As appealing as the “freedom economy” sounds, significant challenges have to be faced that include marketing, cash flow, business management and healthcare costs.

  • 63 percent of those interviewed in the report say marketing is the most important expense to grow their business.
  • 57 percent report experiencing cash flow issues at times during the year.
  • 64 percent use some form of project management software.
  • 70 percent use software to track finances.
  • 40 percent prefer to get paid via direct deposit versus other forms (e.g., check, PayPal).


Millions of people around the globe are opting for greater independence in their work lives. As a result, they are joining the growing movement that is the gig economy. Advances in technology have made it easier to accomplish than ever before.

Though it is not without challenges, more and more people are finding that the rewards of the gig economy outweigh the risks and that the lifestyle it offers provides the kinds of freedom and independence they could never experience in the corporate world.

Download the Spera report, to learn more.

Freelancer Photo via Shutterstock

Paul Chaney Paul Chaney is a Staff Writer for Small Business Trends. He covers industry news, including interviews with executives and industry leaders about the products, services and trends affecting small businesses, drawing on his 20 years of marketing knowledge. Formerly, he was editor of Web Marketing Today and a contributing editor for Practical Ecommerce.

7 Reactions
  1. Freelancing is great to supplement a steady income, but the inconsistency of jobs can be detrimental to the high percentage that are relying on freelancing for over 50% of their income. Hopefully they’re diversifying so that they don’t have all their eggs in one basket.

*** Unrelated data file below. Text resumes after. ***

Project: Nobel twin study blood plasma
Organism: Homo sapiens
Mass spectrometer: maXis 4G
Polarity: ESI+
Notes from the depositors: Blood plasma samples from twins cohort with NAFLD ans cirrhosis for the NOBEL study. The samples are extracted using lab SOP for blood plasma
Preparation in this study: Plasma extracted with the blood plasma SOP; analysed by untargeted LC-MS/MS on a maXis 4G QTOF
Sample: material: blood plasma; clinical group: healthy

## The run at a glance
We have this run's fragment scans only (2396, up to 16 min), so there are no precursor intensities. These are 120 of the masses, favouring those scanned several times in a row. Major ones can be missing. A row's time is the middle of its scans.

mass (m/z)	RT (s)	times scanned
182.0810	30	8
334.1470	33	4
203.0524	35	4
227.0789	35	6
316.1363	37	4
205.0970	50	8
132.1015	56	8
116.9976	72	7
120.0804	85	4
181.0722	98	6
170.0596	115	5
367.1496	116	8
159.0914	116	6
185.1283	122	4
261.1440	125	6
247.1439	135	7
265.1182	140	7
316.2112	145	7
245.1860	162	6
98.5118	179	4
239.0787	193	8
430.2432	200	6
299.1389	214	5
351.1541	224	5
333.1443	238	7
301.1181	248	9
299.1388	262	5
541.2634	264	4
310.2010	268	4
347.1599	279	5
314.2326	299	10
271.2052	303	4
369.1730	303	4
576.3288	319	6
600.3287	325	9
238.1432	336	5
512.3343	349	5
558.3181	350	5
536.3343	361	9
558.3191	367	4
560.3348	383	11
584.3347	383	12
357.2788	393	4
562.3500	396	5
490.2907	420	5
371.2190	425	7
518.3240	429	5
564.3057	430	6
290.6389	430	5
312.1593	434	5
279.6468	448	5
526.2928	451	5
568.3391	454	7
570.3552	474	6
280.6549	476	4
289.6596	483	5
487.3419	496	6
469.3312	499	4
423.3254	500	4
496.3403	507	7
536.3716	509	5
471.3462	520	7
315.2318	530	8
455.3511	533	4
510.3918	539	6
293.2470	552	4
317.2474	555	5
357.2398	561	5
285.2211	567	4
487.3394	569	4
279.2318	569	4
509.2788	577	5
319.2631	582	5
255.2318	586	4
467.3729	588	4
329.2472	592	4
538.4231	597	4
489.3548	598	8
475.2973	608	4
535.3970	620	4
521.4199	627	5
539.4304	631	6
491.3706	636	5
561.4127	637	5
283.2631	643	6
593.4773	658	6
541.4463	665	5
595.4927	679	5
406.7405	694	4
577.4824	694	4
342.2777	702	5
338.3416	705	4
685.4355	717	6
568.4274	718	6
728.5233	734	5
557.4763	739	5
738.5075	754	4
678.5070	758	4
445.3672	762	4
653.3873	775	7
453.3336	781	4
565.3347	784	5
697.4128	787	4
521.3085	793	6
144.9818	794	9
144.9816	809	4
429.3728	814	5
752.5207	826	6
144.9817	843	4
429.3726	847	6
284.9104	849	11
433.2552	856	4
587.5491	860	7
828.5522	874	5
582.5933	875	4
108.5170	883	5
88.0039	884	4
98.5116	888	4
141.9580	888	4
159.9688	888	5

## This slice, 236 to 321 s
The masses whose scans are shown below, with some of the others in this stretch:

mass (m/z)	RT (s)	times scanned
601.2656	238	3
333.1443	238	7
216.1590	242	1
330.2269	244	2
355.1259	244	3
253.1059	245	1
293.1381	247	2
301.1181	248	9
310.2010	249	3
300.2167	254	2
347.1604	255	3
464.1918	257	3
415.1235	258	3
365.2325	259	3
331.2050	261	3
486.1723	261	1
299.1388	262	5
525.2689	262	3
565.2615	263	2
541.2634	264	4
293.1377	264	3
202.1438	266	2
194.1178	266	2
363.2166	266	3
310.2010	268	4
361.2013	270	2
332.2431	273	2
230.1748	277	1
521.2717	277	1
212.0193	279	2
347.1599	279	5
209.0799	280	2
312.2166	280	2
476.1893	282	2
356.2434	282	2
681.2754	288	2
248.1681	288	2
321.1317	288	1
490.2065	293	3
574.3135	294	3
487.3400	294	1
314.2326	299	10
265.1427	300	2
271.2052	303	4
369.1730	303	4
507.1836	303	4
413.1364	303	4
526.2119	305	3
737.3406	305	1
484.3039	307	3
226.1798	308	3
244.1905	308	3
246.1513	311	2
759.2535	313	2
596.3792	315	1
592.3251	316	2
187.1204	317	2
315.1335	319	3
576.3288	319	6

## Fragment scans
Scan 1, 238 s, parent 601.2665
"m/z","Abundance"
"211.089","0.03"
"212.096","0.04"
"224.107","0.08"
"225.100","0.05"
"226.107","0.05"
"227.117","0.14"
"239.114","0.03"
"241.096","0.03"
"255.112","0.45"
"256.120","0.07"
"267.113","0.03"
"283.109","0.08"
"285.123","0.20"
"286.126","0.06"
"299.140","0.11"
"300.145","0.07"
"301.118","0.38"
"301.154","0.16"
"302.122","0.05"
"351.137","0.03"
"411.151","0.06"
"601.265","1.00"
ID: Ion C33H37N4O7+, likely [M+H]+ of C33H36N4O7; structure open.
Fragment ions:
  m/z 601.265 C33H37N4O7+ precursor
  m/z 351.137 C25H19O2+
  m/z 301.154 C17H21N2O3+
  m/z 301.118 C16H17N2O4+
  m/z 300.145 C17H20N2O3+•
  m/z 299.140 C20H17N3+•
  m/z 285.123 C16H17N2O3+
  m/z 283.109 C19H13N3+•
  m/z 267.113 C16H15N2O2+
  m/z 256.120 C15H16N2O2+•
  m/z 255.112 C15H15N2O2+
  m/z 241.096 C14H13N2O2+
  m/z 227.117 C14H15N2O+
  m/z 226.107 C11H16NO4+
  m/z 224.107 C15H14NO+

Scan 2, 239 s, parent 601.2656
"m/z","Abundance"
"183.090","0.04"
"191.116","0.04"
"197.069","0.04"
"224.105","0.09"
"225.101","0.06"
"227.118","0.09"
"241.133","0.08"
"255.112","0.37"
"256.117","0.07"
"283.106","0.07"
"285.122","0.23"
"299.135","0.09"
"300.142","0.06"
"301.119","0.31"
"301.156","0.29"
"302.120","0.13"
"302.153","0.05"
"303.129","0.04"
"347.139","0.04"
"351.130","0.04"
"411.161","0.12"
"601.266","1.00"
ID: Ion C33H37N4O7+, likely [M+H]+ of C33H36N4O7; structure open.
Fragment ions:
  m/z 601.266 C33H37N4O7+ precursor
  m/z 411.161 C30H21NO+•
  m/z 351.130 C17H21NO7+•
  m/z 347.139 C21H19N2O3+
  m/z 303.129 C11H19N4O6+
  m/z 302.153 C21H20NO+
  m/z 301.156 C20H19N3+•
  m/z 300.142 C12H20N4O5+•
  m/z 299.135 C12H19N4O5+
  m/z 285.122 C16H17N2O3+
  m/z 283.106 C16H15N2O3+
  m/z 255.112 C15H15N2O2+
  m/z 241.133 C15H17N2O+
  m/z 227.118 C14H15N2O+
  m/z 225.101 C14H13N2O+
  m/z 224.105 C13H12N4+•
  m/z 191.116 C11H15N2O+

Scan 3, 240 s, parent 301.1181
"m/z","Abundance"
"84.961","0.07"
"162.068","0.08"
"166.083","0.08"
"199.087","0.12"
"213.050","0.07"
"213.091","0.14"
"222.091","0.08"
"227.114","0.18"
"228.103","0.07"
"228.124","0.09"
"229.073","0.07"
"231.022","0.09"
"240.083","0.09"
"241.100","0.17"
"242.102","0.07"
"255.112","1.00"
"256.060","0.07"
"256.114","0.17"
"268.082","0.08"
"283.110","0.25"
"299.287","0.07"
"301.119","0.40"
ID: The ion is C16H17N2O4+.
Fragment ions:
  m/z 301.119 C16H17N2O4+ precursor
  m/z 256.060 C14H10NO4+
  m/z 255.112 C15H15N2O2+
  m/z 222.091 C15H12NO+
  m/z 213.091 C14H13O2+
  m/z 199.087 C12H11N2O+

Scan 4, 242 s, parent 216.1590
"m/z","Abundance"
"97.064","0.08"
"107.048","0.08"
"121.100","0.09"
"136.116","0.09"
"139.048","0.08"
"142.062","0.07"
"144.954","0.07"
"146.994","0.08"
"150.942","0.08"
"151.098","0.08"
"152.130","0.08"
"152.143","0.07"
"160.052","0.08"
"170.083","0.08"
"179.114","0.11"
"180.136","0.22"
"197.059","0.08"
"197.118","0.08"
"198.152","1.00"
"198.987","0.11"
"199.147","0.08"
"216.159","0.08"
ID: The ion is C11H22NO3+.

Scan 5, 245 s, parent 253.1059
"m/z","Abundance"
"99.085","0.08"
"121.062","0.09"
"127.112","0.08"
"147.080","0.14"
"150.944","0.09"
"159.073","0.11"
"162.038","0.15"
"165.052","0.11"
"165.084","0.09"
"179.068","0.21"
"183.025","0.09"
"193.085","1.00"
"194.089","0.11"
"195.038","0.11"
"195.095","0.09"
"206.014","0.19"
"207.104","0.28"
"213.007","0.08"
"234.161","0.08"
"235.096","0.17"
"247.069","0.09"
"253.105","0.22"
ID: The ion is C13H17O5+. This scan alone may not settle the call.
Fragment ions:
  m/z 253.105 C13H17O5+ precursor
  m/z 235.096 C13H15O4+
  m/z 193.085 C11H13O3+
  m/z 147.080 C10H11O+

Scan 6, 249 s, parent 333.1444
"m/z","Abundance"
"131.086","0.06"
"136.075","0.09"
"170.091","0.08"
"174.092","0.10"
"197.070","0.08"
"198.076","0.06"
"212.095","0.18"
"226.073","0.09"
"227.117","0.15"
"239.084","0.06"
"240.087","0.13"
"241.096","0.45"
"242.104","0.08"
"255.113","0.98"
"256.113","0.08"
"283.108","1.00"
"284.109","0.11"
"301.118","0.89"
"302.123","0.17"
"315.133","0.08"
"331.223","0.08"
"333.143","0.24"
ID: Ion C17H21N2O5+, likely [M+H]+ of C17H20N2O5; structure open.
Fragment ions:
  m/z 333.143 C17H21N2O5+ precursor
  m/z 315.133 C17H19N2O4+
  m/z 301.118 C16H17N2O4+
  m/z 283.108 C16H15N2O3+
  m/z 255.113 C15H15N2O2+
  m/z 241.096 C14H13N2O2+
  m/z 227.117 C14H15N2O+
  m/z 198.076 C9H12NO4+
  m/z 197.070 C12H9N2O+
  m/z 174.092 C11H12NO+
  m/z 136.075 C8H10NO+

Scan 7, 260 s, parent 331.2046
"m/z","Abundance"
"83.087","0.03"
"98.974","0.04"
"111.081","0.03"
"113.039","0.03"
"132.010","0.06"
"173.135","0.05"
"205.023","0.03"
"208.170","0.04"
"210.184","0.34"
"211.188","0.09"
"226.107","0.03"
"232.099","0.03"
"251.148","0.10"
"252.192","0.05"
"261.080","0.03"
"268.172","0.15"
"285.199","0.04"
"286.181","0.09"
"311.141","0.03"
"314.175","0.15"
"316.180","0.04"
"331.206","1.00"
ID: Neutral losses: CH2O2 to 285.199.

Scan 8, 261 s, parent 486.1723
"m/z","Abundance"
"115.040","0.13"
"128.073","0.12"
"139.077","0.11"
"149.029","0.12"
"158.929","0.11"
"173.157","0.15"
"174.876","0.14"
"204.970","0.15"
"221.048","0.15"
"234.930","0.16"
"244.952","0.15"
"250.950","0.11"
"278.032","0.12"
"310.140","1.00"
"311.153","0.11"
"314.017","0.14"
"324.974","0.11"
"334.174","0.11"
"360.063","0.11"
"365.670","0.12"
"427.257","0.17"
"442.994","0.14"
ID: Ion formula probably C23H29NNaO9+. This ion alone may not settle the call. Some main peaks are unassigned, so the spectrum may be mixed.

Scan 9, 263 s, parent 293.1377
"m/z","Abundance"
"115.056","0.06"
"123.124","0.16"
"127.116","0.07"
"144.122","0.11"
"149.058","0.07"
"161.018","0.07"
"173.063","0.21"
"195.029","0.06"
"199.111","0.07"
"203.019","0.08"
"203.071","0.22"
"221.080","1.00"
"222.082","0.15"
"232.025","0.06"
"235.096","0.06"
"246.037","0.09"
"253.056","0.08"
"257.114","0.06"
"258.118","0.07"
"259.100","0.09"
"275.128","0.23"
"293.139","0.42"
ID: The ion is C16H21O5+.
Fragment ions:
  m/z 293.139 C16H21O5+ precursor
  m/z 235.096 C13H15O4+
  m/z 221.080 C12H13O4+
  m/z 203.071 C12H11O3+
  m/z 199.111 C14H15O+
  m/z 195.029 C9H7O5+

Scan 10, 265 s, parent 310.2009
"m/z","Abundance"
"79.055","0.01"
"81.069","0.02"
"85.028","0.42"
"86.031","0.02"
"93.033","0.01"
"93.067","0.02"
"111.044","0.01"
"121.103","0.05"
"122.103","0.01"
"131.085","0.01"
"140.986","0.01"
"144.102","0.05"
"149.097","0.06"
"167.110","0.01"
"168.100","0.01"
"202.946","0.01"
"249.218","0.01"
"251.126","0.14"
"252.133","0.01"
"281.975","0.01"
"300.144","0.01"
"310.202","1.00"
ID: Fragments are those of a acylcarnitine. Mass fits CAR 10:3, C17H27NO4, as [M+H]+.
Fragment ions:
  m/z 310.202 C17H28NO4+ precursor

2. Independent work is now becoming more common. Back then, there were only a few of us who are engaged in this work. But today, it seems that almost anyone can do it so long a they have Internet access.

  3. Many articles on this subject paint the “grass in greener” picture i.e. the advantages to the freelance career alternative. I would like to see the other side of the fence — what are employees running away from? Why are they seeking freedom, autonomy, and flexible schedules? I highly suspect that the finger should be pointed directly at employers and corporate America. There is good reason as to why people don’t want to show up 9-5 as a W2 employee — bad employers. Let’s face it, there are thousands of poor employer’s out there that treat their employees poorly, pay poor wages, and offer poor job satisfaction. The lack of quality leaders/management is astonishing to say the least — businesses that treat employees like a number, expect total “control” over the individual, and expect work to come first in their life before God, family, and friends. Employer’s living in a 1950 to 1990’s management style need to become woke. The old “this is how we do things” approach isn’t going to fly anymore, and thankfully, employees are taking a stand and simply saying, “No thanks, that is a bad deal, I’ll go do this instead and be much happier, even if that means more risk for me. I’d rather have more risk, work harder, and have less security, but at least be in control of my destiny, than work for you.” That is a profound mentality. Employers the figure is pointed at you, even if the articles like this don’t say it directly. It’s on you — evolve or die.